Distributed Temperature Sensing

A Distributed Temperature Sensing system is ideal for temperature monitoring over long distances.

A Distributed Temperature Sensing (DTS) system monitors temperature over long distances or across large surfaces, it could be along submarine or underground power cables. Instead of installing countless numbers of conventional sensors, LIOS DTS systems use a single strand of optical fiber as sensor.

The fiber follows your installation and gives you the benefit of a continuous temperature profile in place of the more traditional single-point electrical temperature measurement.

How does it work?

The LIOS Distributed Temperature Sensing systems use light, more specifically the Raman effect, to measure temperature.

In one end of the system, a laser sends a pulse of light into – and through – the optical fiber. We call this light pulse, the incident light. Most of the light travels along in the fiber but a small portion scatters at every point along the fiber.

Nearly all the scattered light has a wavelength identical to the incident light, called Rayleigh scattering. However, a small amount of the scattered light has a different wavelength – this is called the Raman effect.

The Raman effect is influenced by e.g. temperature. When the temperature changes somewhere along the optical fiber, the Raman scatter changes.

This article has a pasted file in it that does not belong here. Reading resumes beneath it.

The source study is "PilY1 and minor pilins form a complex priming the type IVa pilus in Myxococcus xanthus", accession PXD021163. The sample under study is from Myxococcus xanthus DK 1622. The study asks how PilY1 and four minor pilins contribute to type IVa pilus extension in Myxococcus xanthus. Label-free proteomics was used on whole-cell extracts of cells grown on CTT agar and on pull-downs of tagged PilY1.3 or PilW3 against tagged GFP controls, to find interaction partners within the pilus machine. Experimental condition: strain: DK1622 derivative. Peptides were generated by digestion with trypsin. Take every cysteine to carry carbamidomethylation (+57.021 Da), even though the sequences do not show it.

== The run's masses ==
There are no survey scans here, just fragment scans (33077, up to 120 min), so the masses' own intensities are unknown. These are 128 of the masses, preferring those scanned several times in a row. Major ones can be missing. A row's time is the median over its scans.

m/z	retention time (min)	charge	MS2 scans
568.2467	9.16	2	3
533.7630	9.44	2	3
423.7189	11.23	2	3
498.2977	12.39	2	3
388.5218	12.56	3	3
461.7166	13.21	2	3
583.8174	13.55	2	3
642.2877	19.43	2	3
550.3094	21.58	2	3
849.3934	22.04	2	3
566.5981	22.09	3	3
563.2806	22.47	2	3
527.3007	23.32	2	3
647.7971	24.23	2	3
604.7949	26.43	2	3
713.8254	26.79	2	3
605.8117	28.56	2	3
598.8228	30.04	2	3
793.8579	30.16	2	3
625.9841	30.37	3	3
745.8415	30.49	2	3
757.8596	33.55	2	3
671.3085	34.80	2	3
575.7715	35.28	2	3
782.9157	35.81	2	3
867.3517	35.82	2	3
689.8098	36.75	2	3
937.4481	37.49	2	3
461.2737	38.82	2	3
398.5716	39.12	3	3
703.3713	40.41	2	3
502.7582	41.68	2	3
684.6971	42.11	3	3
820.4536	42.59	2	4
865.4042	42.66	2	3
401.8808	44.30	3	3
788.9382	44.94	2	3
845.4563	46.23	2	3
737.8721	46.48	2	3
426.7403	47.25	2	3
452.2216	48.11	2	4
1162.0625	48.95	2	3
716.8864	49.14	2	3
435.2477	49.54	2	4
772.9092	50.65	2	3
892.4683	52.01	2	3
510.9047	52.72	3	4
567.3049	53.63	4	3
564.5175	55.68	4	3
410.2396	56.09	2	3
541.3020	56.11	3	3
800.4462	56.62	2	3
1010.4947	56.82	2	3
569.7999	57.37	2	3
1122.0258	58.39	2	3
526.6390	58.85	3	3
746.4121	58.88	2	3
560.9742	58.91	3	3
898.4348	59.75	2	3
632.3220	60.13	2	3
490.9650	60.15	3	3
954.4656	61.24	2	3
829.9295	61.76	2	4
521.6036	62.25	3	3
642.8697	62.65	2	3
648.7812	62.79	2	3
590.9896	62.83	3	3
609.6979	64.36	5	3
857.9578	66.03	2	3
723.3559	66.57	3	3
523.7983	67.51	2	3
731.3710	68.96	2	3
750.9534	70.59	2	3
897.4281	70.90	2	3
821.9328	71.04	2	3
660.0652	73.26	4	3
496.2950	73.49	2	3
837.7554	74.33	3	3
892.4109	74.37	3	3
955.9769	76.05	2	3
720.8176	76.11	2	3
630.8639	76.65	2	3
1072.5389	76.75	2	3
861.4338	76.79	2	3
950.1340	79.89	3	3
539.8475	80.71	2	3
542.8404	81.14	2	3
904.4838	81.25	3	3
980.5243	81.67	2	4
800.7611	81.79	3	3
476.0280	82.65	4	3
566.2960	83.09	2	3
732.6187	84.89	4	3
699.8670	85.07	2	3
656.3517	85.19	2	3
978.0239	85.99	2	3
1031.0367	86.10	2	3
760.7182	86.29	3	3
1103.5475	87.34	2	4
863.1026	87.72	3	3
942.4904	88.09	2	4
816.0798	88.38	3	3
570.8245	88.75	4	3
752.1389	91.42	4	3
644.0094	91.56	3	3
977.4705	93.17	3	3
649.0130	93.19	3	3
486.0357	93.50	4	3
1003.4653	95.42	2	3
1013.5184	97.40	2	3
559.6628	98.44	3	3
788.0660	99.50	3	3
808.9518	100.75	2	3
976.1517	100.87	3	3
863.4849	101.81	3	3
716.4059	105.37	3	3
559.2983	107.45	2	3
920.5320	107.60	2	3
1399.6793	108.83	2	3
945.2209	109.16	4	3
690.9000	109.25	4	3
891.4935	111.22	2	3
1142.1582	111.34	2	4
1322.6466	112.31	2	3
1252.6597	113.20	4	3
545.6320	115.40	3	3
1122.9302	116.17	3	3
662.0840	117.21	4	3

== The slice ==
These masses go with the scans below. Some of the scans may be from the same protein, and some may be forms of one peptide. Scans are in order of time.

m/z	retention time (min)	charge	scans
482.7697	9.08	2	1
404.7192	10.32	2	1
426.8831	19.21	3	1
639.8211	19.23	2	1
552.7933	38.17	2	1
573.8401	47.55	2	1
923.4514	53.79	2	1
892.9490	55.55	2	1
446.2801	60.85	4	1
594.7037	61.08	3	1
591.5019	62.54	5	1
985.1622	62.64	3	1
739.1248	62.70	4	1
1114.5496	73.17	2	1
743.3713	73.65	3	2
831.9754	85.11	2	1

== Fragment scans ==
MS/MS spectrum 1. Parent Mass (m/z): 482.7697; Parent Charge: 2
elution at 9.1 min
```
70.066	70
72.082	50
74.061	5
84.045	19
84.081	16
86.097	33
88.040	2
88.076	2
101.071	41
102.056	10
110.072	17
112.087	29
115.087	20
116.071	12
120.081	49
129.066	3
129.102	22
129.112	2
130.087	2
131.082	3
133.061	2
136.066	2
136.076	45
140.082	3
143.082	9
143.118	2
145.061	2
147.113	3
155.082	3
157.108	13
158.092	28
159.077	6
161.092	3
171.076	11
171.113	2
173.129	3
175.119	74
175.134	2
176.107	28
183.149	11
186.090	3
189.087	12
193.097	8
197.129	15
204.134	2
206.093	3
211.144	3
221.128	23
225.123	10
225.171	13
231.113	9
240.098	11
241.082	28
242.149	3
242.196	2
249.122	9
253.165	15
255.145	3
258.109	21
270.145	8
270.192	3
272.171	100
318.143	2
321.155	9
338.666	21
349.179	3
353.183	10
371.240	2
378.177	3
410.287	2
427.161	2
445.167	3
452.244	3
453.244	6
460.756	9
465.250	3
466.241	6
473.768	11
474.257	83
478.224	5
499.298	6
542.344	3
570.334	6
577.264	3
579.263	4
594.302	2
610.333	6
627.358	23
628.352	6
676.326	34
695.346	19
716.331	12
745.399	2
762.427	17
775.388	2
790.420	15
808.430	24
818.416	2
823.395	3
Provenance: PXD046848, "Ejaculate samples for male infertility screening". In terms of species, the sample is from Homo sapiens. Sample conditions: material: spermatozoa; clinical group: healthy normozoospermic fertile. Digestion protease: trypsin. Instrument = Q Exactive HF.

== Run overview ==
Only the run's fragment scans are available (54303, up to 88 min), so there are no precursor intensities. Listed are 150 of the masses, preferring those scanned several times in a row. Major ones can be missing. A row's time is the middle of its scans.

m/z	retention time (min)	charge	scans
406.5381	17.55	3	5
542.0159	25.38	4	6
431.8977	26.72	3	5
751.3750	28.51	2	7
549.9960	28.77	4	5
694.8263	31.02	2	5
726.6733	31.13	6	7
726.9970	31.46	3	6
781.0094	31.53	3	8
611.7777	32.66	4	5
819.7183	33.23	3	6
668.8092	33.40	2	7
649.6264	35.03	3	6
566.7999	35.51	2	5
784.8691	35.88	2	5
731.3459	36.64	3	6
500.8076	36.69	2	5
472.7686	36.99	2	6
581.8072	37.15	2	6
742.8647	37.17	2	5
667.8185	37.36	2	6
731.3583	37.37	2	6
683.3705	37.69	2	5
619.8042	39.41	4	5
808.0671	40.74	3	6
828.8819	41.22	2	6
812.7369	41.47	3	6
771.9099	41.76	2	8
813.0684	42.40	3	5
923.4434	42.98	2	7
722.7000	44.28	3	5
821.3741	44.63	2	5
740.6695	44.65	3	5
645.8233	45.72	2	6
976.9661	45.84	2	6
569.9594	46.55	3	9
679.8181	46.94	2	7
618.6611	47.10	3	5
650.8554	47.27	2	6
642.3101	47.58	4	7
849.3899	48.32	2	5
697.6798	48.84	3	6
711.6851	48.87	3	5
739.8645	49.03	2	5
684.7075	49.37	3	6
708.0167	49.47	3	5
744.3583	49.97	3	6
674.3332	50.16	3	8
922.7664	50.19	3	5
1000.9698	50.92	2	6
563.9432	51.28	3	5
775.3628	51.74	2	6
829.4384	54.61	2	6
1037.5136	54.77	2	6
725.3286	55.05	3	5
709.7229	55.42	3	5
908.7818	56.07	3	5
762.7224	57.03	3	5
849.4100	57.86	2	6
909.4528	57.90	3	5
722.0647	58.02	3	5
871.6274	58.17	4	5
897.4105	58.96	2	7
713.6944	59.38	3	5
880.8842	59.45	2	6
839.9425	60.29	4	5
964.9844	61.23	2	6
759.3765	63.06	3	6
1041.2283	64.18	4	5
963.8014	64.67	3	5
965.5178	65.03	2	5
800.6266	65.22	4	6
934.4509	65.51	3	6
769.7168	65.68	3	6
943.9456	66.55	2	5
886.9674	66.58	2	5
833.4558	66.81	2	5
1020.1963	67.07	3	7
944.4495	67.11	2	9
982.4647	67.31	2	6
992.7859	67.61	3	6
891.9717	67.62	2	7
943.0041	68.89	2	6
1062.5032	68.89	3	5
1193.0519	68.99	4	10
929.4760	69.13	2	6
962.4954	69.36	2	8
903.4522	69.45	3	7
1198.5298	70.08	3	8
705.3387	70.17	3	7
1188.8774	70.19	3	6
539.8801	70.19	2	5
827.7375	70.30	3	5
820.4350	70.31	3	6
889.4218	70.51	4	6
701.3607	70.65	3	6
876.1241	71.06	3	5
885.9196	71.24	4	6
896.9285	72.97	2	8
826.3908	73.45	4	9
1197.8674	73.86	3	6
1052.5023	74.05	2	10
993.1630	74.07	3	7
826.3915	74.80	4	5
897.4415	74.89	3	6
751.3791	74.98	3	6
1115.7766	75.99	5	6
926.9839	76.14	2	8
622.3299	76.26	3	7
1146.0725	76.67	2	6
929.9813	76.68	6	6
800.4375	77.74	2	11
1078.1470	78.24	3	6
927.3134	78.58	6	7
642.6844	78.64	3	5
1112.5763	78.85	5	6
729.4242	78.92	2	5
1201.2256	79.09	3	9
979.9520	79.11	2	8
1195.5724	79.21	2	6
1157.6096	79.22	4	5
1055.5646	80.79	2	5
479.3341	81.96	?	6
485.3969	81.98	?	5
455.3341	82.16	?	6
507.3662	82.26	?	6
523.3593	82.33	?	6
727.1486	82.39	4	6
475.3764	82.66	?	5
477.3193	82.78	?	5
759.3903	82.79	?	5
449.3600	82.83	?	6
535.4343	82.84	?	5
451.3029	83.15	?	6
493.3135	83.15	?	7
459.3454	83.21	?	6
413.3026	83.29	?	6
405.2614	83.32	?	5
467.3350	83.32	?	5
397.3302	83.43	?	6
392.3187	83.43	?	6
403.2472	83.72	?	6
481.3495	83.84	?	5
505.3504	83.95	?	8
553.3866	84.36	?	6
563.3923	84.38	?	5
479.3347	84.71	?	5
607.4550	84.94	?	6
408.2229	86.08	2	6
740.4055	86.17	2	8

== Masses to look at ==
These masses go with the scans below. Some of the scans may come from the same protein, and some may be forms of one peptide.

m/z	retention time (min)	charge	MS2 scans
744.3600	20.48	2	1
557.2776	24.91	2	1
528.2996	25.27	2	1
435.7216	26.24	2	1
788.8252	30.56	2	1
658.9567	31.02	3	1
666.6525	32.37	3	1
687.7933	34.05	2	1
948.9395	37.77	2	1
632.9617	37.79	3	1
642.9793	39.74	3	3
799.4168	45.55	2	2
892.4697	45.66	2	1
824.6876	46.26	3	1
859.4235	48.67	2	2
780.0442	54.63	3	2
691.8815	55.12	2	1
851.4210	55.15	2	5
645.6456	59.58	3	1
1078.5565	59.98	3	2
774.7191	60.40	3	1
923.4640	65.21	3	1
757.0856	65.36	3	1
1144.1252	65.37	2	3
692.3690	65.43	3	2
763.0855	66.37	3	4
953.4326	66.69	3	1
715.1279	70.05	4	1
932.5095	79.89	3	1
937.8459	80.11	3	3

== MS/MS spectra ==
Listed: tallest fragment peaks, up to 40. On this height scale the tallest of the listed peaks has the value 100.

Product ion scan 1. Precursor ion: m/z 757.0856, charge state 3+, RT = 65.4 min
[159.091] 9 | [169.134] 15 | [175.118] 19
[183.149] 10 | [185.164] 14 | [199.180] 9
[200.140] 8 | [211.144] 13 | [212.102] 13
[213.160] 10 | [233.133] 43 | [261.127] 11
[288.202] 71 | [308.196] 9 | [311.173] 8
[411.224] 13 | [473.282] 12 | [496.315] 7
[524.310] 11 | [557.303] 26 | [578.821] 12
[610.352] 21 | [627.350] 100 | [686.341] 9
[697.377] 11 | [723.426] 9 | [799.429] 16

How to determine temperature and location?

Raman scattering consists of Stokes and anti-Stokes scattering. The Stokes scattering is light of a longer wavelength than the incident light whereas the anti-Stokes scattering is of a shorter wavelength.

DTS Raman measurement principle

While the Stokes scattering is only slightly influenced by temperature, the intensity of the anti-Stokes scattering increases with rising temperatures.

In case the temperature changes in a certain location, the DTS system calculates both the exact temperature and location.

The temperature is determined by measuring the difference between the Stokes and anti-Stokes intensity. This is done by a directional coupler in the laser source.

The location of the temperature change is determined by measuring the time it takes for the scatter to return to the source enabling you to pinpoint a very exact position of the change.

This all sounds complicated – and it is. However, rather than the single temperature snap-shot of a conventional temperature sensor, the DTS system provides a very precise, full temperature profile at the speed of light…!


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